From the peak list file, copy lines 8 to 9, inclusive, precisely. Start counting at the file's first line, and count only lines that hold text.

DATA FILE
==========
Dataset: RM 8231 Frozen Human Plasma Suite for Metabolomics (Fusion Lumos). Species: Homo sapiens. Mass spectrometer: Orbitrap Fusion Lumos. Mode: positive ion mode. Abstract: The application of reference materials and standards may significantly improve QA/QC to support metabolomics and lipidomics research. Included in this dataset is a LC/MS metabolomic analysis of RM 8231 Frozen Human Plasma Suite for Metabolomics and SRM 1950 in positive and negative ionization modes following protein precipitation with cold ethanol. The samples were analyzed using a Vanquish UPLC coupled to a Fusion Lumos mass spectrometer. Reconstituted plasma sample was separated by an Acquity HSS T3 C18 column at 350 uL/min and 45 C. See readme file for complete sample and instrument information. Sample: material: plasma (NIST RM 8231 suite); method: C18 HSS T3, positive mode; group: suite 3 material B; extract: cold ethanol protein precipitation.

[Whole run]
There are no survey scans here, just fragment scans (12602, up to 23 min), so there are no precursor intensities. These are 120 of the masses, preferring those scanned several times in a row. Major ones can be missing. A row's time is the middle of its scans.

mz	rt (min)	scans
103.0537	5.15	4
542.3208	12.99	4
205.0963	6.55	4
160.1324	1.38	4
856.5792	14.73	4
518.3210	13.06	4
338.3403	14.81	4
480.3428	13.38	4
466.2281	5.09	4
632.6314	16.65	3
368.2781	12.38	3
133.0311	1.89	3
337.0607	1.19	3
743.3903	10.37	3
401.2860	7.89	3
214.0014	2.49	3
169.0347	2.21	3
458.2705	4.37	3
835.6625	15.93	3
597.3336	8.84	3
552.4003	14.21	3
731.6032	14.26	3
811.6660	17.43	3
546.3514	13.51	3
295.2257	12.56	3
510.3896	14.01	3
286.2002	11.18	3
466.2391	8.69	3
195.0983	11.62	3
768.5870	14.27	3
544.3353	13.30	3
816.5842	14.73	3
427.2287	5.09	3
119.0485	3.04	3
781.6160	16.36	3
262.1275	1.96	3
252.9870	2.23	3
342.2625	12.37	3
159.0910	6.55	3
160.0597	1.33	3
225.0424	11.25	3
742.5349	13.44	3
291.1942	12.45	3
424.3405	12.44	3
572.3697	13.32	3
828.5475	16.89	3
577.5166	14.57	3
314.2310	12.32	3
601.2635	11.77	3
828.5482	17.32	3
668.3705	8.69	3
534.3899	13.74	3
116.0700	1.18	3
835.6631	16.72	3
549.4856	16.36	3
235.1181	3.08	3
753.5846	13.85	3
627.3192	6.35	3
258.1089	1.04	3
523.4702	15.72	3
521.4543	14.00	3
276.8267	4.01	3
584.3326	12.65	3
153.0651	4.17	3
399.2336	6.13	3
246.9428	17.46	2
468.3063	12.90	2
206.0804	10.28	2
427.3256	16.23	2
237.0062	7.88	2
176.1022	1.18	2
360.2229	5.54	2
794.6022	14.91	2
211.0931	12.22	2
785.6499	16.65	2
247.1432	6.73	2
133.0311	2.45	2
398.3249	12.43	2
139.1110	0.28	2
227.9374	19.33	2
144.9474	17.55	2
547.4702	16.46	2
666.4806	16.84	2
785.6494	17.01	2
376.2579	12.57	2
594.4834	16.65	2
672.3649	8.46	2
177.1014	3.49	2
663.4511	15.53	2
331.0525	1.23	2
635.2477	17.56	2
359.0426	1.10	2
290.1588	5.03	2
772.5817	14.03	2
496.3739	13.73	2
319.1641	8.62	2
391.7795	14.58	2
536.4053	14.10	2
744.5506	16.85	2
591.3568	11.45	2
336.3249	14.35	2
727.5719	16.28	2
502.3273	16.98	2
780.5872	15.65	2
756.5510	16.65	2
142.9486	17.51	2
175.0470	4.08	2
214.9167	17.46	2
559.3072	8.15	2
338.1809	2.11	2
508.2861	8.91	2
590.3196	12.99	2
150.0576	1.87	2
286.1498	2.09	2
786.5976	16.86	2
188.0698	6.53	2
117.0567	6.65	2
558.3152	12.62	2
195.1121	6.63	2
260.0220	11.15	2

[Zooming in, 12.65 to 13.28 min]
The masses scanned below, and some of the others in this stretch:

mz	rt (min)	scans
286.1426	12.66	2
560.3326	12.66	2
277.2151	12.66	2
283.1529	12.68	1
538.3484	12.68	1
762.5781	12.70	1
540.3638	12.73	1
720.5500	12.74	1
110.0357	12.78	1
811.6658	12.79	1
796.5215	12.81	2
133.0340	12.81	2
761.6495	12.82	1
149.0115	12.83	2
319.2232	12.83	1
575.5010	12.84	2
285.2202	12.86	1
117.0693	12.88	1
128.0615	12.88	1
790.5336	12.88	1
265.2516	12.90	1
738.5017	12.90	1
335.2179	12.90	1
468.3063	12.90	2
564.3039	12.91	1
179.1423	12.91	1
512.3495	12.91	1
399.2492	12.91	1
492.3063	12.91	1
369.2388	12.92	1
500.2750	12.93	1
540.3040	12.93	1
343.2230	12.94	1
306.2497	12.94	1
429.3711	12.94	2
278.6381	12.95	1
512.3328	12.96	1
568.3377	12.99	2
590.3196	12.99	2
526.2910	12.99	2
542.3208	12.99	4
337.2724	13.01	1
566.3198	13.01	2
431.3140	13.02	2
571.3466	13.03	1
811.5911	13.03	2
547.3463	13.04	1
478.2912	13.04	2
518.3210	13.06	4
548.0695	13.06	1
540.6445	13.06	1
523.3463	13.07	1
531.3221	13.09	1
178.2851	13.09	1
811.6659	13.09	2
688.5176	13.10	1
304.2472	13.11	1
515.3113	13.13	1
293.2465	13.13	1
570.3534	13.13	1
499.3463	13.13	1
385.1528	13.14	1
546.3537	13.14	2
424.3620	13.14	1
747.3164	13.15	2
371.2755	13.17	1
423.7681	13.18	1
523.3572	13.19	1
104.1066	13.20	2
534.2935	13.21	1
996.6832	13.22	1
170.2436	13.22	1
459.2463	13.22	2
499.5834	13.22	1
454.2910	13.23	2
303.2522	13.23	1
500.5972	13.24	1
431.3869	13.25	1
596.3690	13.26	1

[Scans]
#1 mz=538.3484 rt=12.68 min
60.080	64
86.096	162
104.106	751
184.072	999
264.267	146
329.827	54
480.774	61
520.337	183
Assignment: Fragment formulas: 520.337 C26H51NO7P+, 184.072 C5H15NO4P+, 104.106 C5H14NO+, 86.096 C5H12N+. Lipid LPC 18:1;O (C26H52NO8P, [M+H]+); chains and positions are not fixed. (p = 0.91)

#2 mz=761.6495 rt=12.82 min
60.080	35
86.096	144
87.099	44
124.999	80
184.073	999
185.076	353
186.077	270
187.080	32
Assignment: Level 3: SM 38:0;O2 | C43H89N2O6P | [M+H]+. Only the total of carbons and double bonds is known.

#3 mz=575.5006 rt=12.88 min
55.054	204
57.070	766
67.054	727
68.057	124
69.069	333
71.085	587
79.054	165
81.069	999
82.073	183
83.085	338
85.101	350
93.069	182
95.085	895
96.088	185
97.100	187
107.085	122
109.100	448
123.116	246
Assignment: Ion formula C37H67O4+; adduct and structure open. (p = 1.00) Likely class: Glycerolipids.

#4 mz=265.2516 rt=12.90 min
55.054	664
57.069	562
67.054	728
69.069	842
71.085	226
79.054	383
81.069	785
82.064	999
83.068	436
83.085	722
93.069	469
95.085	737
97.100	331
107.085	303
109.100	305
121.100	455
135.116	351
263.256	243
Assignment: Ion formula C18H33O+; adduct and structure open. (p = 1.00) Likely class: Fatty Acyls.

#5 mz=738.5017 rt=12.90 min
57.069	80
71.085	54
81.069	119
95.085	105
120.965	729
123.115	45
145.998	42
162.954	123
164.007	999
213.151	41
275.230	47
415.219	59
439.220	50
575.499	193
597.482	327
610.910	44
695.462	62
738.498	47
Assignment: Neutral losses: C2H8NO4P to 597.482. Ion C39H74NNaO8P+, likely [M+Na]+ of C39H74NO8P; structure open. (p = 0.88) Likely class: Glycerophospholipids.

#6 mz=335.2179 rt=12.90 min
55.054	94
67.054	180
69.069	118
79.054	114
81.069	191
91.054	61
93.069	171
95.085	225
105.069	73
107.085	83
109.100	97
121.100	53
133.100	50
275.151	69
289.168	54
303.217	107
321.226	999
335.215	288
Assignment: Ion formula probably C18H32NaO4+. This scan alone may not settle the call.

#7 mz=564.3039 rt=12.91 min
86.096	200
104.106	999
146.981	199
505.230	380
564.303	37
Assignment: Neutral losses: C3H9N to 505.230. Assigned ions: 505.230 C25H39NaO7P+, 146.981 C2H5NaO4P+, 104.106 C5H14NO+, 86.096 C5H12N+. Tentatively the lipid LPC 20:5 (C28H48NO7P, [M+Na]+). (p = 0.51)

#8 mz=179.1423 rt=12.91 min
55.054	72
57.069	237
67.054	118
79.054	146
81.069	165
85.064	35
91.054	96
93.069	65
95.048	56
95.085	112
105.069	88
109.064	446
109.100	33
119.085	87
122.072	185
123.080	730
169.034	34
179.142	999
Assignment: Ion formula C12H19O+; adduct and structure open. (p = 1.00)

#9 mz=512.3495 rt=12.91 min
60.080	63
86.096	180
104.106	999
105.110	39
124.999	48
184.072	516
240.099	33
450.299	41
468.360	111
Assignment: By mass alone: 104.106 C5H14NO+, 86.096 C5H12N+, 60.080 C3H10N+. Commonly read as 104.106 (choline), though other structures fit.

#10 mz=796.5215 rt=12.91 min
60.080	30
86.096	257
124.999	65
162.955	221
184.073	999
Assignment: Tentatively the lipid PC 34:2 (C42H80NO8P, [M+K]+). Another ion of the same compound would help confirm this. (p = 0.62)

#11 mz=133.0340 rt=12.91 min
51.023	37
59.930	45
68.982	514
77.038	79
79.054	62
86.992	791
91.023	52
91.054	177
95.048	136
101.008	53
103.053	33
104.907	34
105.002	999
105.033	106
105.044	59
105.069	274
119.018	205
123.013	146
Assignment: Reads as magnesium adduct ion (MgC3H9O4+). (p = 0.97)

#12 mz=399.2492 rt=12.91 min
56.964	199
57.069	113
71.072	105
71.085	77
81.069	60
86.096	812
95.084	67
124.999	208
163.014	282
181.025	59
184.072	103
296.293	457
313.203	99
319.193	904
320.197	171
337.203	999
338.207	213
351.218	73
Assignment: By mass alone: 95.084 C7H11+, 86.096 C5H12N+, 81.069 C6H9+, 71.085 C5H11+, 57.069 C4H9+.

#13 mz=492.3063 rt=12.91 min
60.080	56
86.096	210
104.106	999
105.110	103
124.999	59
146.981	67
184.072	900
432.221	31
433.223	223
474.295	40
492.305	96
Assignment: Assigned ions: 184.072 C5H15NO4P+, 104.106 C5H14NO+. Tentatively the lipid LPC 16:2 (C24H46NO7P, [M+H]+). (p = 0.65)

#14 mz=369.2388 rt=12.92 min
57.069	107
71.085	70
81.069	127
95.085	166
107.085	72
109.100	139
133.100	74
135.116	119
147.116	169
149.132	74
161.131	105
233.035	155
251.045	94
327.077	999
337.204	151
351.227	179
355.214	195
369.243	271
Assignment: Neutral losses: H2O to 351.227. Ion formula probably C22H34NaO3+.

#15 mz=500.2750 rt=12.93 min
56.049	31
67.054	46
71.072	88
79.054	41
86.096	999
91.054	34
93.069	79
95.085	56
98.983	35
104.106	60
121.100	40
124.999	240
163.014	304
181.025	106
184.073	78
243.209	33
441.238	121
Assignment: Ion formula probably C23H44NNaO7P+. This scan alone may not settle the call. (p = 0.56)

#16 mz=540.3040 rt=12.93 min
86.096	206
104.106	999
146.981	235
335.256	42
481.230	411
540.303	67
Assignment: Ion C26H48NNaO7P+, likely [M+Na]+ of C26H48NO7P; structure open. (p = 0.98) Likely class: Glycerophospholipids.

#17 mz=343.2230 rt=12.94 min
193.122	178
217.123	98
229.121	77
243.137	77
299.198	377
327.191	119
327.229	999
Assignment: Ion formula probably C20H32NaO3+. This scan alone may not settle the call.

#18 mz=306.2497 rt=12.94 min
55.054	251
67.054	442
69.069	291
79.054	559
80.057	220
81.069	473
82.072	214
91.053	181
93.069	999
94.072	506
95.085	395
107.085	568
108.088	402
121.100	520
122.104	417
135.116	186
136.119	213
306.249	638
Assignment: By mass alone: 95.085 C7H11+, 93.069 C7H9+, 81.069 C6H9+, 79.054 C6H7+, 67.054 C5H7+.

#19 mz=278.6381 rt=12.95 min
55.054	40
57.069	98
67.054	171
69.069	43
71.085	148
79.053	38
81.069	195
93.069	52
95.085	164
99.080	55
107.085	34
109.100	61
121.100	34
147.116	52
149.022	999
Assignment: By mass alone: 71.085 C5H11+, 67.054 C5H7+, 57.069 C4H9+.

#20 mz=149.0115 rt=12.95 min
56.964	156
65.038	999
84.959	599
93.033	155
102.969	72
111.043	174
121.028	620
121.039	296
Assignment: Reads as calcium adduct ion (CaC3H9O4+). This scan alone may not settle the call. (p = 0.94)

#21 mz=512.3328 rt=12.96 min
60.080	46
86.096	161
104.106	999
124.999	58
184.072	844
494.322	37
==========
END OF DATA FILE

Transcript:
160.1324	1.38	4
856.5792	14.73	4